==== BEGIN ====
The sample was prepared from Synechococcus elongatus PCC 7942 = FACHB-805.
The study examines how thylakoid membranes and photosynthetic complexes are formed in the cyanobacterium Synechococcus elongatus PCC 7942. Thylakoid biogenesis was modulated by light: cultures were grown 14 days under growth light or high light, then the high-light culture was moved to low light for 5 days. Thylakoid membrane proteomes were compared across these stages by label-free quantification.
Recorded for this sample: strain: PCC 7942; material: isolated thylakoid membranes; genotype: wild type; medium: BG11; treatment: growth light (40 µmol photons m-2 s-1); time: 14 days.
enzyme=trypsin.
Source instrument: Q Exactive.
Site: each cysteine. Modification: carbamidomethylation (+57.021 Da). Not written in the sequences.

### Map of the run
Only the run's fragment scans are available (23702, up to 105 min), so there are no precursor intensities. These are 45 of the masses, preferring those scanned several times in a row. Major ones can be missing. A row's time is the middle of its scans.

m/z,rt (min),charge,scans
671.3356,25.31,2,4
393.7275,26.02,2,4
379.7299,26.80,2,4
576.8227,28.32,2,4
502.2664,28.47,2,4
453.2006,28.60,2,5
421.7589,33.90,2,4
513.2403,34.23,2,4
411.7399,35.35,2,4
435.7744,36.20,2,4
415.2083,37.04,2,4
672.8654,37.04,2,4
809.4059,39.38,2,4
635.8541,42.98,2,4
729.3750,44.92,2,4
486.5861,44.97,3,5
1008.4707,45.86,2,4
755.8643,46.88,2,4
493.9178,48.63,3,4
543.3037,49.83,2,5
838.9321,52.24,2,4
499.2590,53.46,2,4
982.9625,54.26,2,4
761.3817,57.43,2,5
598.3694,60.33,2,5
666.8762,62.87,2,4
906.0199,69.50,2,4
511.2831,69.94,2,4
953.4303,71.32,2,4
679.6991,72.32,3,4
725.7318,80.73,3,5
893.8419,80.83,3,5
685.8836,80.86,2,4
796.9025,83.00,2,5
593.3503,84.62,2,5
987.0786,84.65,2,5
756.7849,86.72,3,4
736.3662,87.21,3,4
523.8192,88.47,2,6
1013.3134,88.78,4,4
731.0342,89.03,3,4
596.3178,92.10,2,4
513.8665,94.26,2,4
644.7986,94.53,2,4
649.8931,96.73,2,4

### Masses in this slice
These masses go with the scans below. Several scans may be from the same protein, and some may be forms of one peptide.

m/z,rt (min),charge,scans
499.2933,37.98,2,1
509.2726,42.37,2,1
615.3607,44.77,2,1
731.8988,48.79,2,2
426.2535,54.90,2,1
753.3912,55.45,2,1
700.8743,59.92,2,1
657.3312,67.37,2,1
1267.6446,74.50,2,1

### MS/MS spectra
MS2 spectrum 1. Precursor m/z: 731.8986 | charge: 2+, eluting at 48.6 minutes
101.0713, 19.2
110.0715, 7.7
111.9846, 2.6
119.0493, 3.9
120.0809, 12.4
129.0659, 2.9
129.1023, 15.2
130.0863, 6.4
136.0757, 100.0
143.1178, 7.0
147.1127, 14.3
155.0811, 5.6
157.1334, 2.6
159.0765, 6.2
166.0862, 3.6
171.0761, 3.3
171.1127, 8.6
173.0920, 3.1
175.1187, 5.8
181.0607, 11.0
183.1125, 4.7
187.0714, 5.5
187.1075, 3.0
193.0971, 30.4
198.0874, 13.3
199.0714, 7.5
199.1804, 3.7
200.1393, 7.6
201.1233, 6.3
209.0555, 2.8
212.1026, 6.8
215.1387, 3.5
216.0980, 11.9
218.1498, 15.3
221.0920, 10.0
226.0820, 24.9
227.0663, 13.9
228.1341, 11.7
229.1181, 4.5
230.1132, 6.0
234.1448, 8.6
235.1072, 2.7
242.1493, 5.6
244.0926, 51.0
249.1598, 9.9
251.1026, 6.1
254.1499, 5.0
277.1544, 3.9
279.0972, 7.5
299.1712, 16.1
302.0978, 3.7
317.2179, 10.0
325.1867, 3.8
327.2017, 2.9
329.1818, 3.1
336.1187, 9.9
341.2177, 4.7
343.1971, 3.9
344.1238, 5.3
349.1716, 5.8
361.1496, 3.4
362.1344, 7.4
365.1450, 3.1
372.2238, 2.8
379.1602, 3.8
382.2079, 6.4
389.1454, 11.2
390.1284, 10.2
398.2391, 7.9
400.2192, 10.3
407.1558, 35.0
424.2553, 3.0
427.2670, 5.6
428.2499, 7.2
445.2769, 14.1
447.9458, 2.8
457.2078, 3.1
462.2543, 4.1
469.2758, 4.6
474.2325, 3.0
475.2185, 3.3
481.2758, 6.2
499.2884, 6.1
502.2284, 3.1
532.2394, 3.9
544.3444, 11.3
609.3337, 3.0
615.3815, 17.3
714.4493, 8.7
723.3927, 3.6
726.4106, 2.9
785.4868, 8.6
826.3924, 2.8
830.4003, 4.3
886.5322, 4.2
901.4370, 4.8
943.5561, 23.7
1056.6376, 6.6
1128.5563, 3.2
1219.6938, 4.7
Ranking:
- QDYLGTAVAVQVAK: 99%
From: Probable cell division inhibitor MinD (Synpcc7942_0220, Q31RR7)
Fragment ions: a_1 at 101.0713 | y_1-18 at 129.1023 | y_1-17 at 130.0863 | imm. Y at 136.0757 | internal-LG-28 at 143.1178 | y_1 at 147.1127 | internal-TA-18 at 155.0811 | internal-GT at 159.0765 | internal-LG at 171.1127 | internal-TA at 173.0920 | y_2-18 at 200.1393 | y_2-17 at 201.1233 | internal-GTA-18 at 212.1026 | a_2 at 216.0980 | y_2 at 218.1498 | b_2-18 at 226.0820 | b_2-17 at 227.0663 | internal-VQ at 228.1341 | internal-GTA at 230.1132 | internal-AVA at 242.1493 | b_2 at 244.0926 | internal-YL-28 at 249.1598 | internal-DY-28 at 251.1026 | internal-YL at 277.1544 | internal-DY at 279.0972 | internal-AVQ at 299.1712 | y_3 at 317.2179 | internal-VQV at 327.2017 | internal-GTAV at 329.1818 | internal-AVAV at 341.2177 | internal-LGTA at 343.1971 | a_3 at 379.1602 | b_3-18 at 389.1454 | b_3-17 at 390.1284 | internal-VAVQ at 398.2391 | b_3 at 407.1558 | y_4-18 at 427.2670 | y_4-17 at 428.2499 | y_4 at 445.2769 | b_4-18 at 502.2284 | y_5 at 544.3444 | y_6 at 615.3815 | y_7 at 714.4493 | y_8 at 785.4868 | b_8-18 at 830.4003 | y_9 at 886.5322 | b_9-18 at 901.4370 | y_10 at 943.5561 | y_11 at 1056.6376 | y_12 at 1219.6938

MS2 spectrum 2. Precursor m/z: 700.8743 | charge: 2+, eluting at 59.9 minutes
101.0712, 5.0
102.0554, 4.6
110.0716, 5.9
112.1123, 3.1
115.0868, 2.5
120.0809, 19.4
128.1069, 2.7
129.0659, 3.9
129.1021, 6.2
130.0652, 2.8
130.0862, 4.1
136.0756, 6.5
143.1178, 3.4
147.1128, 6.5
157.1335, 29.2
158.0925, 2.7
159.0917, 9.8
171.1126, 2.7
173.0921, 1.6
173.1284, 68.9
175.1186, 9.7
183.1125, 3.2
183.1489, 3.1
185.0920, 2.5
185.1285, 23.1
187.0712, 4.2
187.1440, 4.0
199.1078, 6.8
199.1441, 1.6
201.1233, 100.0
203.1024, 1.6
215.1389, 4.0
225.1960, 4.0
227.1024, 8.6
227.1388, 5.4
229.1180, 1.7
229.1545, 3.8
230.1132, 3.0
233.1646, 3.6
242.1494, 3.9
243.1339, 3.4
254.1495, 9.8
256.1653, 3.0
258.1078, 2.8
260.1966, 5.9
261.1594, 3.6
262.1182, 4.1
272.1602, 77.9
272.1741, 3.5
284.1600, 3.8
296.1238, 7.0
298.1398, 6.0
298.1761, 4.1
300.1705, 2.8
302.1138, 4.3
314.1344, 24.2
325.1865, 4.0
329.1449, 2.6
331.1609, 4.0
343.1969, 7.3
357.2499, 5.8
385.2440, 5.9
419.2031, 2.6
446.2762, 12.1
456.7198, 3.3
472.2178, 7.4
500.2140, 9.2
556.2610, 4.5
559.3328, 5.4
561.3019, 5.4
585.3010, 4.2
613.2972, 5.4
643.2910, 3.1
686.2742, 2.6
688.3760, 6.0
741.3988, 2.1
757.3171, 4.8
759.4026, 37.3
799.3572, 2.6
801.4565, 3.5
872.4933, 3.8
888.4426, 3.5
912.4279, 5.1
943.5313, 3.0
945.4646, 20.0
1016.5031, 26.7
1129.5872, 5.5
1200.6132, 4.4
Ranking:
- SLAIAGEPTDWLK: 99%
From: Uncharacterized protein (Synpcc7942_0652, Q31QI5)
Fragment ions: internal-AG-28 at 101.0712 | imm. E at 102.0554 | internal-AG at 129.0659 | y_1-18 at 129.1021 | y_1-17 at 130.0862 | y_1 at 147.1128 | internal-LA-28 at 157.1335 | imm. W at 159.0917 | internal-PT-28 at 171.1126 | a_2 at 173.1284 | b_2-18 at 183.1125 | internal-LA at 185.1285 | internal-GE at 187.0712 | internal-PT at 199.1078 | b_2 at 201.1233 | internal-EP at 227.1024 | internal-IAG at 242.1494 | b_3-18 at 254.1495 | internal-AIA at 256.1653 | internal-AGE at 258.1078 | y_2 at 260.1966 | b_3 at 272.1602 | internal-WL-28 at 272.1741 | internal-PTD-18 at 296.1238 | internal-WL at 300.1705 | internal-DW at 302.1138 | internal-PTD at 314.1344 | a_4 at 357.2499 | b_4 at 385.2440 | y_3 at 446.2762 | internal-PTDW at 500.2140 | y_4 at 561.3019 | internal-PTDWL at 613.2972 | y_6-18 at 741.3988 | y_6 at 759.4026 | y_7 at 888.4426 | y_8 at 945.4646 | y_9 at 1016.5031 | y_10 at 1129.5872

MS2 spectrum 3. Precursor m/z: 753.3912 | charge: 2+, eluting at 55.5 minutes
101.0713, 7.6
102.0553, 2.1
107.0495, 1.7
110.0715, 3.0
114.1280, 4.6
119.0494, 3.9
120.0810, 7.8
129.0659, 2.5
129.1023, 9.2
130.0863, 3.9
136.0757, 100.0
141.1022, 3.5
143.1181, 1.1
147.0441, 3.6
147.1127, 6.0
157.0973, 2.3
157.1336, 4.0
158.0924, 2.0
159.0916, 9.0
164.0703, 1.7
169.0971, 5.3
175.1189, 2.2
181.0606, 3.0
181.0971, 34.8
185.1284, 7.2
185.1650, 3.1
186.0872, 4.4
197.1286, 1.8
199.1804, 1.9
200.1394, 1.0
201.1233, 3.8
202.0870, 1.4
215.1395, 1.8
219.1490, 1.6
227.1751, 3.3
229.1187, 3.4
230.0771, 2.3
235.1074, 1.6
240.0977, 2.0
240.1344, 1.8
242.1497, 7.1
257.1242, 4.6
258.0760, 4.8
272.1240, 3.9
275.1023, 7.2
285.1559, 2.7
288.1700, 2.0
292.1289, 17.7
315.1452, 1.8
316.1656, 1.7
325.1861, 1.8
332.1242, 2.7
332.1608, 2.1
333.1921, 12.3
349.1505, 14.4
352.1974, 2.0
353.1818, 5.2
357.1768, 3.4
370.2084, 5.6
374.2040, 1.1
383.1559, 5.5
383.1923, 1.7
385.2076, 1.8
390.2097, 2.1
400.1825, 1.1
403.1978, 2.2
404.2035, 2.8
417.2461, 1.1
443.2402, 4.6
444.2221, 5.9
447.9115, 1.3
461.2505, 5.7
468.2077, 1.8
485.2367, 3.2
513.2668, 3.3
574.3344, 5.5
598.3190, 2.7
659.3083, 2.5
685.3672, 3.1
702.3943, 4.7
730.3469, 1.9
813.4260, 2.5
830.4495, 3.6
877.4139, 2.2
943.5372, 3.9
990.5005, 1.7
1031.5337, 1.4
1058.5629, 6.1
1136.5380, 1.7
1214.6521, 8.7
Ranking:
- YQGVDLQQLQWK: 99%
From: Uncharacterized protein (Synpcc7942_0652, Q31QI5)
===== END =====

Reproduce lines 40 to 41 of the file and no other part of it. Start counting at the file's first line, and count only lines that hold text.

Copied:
725.7318,80.73,3,5
893.8419,80.83,3,5